North Sea and English Channel Pilot Supersite

Main characteristics of the English Channel and the North Sea

The ENGLISH CHANNEL is a shallow inter-regional coastal continuum influenced by the Atlantic Ocean and the North Sea. The physical configuration (bathymetry, coastline) gives rise to specific hydrological structures (fronts, gyres) that control advection and dispersion and affect transboundary fluxes of nutrients, pollutants and plankton. In terms of hydrodynamics, the most outstanding feature is the tidal current intensity. The region is also strongly impacted by swells and waves coming from the Atlantic or generated locally by wind events. The system is largely affected by the riverine input of freshwater, nutrients and particulate matter. These hydrological and biogeochemical conditions are favourable for the intense development of seasonal primary production that can be locally associated with eutrophication issues and harmful algal blooms. The region represents a significant economic zone where several human activities take place: tourism and leisure, international ports and freight associated with an intense maritime traffic and the exploitation of living (fisheries, aquaculture) and non-living resources (marine aggregates).

The NORTH SEA is a shallow shelf sea characterized by complex interdisciplinary processes governing a large range of interconnected length and time scales. It is characterized by diverse ecosystems, strong physical influence on biological and biogeochemical processes, high riverine inputs, and significant connectivity to adjacent sea areas. Coastal areas in the North Sea are characterized by strong tidal influences. It is a highly productive area with recurring phytoplankton blooms. As a whole, the North Sea is regarded to be a sink for carbon dioxide. Since the North Sea is surrounded by densely populated, highly industrialized countries, it is influenced by multiple, often conflicting uses, such as fisheries, waste disposal, oil drilling, transportation, coastal defence, offshore wind farms or recreation. While the North Sea is one of the best investigated shelf sea areas around the globe, the understanding of the interconnected forces that govern energy budget, material fluxes, balances, and the factors directly controlling ecosystem dynamics is still patchy at best.                                             

Map of NSEA and CHANNEL PSSs with FerryBox routes (existing, potential and stopped routes). Stationary platforms and other measurement platforms operated by the partners are also mapped and listed in the table below.
Map of NSEA and CHANNEL PSSs showing the locations of the main sampling stations from ecosystemic/scientific cruises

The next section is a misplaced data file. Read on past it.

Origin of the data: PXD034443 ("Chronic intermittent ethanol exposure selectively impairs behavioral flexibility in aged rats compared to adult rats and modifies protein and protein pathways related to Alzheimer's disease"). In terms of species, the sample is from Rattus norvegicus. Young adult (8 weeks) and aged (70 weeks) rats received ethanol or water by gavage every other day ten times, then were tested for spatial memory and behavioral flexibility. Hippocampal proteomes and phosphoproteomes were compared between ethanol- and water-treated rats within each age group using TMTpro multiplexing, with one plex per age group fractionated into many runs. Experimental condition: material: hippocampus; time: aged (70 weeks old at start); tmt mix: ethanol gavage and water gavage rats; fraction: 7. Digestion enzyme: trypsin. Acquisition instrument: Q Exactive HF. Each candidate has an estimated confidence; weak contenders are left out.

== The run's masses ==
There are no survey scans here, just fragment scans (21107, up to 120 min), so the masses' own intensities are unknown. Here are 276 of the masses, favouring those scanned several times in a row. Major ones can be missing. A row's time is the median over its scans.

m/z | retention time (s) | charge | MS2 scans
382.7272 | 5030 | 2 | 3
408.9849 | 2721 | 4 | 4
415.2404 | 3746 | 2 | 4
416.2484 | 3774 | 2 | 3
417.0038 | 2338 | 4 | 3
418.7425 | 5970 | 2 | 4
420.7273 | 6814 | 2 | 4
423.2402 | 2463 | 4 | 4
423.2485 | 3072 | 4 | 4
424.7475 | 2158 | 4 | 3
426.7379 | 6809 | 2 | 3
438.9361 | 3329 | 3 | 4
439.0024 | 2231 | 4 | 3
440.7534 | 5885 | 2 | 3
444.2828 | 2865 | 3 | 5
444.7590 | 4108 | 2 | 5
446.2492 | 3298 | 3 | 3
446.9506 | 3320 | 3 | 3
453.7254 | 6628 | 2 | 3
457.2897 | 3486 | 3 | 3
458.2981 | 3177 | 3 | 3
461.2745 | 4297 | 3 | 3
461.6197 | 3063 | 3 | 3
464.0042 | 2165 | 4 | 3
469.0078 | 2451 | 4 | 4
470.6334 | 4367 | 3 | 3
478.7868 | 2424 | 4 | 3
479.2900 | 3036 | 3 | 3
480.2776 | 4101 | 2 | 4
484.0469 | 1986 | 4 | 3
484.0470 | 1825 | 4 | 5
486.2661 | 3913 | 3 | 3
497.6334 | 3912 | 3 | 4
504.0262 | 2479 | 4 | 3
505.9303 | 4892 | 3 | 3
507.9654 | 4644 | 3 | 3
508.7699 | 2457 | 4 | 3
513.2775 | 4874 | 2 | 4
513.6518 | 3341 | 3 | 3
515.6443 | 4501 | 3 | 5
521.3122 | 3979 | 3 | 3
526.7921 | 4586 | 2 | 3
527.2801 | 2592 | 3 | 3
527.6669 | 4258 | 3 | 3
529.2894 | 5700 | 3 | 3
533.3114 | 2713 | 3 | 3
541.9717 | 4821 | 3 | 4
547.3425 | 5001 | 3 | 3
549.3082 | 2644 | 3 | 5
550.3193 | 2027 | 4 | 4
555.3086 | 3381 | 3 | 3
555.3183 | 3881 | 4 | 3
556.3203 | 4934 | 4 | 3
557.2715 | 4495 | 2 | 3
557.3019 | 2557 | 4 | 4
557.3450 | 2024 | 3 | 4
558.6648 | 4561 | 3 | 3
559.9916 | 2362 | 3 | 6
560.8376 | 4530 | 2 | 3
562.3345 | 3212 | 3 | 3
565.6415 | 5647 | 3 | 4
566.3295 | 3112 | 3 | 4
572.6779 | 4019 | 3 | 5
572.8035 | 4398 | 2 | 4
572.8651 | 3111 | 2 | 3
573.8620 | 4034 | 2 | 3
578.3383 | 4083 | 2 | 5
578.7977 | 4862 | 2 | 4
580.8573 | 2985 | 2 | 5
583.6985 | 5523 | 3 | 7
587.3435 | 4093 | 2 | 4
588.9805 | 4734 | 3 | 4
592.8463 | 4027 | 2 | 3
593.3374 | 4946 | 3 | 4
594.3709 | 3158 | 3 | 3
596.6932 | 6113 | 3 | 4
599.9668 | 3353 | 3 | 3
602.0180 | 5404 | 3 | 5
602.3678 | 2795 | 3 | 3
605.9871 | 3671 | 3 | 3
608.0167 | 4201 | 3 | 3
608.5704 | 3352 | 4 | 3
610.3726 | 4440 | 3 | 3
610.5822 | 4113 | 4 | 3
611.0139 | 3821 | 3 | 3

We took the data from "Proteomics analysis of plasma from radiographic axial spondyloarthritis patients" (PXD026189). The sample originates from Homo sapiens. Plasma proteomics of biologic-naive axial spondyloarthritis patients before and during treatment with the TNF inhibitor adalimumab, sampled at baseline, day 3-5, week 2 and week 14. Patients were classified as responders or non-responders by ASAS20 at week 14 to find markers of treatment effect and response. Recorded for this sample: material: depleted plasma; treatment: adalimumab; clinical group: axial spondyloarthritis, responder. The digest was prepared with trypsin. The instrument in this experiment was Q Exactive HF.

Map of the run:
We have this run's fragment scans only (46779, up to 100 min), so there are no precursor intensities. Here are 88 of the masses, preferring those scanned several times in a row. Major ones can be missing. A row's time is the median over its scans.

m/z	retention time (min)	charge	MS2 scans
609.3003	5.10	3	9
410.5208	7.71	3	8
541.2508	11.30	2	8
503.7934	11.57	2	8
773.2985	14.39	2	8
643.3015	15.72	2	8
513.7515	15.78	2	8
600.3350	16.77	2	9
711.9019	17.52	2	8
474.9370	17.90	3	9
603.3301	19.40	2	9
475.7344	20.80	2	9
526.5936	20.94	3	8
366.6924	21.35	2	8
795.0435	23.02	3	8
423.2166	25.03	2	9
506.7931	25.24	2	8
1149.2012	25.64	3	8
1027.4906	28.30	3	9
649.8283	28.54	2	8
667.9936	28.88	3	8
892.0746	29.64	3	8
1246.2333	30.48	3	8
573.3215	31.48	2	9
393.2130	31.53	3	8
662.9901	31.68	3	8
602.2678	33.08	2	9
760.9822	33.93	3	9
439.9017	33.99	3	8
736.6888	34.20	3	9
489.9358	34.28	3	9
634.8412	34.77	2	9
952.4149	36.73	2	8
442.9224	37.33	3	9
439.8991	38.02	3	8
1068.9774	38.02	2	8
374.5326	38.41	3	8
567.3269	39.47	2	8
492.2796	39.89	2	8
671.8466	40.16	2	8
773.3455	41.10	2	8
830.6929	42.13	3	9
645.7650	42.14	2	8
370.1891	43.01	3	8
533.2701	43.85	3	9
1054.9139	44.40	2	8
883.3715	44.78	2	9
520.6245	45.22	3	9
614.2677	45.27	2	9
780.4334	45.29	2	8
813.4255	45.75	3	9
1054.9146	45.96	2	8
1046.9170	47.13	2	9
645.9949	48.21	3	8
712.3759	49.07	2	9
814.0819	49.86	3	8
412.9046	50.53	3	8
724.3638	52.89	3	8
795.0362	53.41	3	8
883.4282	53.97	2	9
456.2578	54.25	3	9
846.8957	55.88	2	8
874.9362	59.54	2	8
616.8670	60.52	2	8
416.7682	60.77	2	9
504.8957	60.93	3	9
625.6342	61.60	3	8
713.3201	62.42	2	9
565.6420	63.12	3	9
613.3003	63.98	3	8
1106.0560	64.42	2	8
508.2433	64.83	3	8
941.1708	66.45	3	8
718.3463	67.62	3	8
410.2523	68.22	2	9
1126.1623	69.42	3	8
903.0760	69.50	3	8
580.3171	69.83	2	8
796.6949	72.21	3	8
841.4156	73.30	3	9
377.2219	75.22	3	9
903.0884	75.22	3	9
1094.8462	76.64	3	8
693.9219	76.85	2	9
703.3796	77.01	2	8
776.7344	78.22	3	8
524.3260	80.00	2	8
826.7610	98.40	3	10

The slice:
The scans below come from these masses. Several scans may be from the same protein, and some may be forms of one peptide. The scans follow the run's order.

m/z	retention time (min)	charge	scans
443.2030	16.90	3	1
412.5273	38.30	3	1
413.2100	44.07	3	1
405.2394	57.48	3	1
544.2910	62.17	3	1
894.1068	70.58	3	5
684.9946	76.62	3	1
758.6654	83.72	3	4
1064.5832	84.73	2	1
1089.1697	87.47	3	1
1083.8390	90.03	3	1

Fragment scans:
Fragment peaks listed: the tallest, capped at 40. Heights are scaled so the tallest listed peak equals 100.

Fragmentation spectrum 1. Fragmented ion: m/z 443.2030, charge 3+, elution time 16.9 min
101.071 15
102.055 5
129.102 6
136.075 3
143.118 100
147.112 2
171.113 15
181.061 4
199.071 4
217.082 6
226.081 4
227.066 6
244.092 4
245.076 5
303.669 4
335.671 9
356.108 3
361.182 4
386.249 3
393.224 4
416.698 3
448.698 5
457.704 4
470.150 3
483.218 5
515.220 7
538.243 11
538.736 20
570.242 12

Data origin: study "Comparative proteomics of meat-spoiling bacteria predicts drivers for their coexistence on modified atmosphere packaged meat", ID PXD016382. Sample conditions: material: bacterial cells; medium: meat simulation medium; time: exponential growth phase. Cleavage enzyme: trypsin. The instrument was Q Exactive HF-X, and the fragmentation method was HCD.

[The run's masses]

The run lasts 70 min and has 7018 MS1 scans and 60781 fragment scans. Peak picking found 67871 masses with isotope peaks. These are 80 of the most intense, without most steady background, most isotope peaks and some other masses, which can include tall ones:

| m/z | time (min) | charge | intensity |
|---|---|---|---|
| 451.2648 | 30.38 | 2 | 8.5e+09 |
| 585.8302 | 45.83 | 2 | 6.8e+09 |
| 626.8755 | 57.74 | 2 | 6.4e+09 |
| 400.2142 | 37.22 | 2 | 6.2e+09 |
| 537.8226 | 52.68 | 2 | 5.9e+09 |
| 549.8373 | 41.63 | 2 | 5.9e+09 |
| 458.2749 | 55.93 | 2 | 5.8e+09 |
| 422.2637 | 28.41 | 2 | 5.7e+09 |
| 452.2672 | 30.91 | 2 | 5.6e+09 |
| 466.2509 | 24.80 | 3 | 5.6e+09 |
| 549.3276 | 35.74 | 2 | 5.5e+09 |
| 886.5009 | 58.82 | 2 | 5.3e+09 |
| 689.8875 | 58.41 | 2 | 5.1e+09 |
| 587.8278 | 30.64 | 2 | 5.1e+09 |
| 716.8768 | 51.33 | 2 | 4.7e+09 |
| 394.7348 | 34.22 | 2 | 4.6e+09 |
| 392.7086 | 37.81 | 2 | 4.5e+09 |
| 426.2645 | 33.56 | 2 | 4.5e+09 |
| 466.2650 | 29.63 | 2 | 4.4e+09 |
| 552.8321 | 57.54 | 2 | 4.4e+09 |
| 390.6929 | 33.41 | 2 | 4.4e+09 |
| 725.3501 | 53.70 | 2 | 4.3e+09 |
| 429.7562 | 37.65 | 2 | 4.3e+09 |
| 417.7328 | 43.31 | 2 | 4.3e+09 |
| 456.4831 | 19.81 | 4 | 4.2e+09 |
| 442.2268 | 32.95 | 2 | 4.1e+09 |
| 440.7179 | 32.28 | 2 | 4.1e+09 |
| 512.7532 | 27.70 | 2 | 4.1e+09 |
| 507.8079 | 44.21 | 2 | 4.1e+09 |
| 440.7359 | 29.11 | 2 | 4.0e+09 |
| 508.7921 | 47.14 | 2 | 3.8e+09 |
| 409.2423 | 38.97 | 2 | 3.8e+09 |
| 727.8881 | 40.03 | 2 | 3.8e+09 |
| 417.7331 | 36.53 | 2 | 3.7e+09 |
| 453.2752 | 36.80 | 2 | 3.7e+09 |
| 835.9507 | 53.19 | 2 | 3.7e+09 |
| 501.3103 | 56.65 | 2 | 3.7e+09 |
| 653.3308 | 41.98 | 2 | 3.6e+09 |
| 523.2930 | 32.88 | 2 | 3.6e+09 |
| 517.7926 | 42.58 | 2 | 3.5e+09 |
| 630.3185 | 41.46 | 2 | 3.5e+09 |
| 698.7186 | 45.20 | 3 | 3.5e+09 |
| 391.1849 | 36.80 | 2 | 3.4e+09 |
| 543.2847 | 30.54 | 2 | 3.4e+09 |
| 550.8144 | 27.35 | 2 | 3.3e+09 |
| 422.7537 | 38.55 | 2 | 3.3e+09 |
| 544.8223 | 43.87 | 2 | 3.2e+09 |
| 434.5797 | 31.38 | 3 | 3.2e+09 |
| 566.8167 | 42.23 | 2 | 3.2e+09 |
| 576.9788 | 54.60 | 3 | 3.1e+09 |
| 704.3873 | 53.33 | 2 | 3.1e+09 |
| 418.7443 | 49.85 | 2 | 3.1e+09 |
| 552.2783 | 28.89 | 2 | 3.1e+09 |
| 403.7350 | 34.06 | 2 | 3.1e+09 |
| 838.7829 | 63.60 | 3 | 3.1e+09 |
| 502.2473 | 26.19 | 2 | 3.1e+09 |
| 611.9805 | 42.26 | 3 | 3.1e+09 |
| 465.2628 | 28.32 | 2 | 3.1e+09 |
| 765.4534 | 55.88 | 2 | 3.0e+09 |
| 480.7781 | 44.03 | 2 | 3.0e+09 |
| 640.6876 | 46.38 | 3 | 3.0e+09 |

Platforms of the North Sea and English Channel Pilot Supersite

Operational observation systems & platforms in the region Operational status Parameters
MAREL Carnot instrumented station (IFREMER) Operational from 2005 onward Temperature, salinity, turbidity, fluorescence, oxygen conc. + Nutrients, PAR, and meteo to be implemented in 2021.
Smile buoy (Ifremer, CNRS) Operational from 2017 onward Temperature, salinity, turbidity, fluorescence, oxygen conc.
Scenes buoy (Ifremer) Operational from 2017 onward Temperature, salinity, turbidity,  fluorescence +  benthic lander: Temperature, salinity, turbidity, waves, currents
Astan buoy (CNRS) Operational since 2007 Temperature (air/water), wind, atm. pressure, salinity, fluorescence, oxygen, pCO2

Warp and /WestGabbard

(2 x SmartBuoys)

Operational 2000 Temperature (water), salinity, fluorescence, oxygen, turbidity, PAR (0, 1 and 2 meters), phosphate, silicate, ammonia, nitrate, nitrite, phytoplankton (species abundance)
Thornton buoy (VLIZ) Operational since 2015 Temperature, salinity, conductivity, pH, turbidity, dissolved oxygen, current intensity
Benthic Lander MOW1 (RBINS) Operational since 2005 Temperature, salinity, acoustic and optic backscatter (turbidity and SPM concentration), turbulence, current velocity, suspended particle size
Lysbris FerryBox (HZG) Operational (routes changed in 2019) Fluorescence, DO, pCO2, pH, salinity, temperature, turbidity, TA
Magnolia Seaways FerryBox (HZG) Operational CDOM, fluorescence, DO, pCO2, pH, salinity, TA, temperature, turbidity
FunnyGirl Ferry Box (HZG) Operational (April – October) CDOM, pH, DO, fluorescence, salinity, temperature, turbidity
Cuxhaven (stationary) Ferry Box (HZG) Operational DO, salinity, temperature, CDOM, fluorescence, PAR, pH, turbidity, phosphate, silicate, ammonia, nitrate, nitrite
Norrona FerryBox (NIVA) Installed, but has technical issues, and we cannot access the ship due to COVID Salinity, temperature, turbidity, chl a and cDOM fluorescence, DOsat, DOconc, pCO2/pH (in 2021)

Connector FerryBox


Installation is delayed, but we expect installation to be complete by early 2021. Salinity, temperature, turbidity, chl a and cDOM fluorescence, DOsat, DOconc, pCO2/pH (in 2021)

RV Thalassa FerryBox (IFREMER)

FB operational since 2018 Temperature, salinity, oxygen conc. and saturation, turbidity, spectral fluorescence.

RV Côtes de la Manche (CNRS)

FB operational since 2018 Temperature, salinity, the possibility of connecting other sensors

RV Antéa (IRD)

FB operational since 2018 Temperature, salinity, possibility of connecting other sensors
RV Sepia II (CNRS) FB operational since 2018 Temperature, salinity, possibility of connecting other sensors
RV Cefas Endeavour FerryBox (CEFAS) Since 2009 Temperature, salinity, fluorescence, turbidity, oxygen, spectral fluorescence (possibility connection with flow cytometry)
 RV Simon Stevin underway system (VLIZ) Operational since 2001 Temperature, conductivity,  turbidity, oxygen, nutrients (nitrate, phosphate and silicium), surface pCO2, and fluorescence
COSYNA Helgoland cable observatory (AWI/HZG) Operational since 2012 Temperature, salinity, turbidity, fluorescence, oxygen, underwater camera system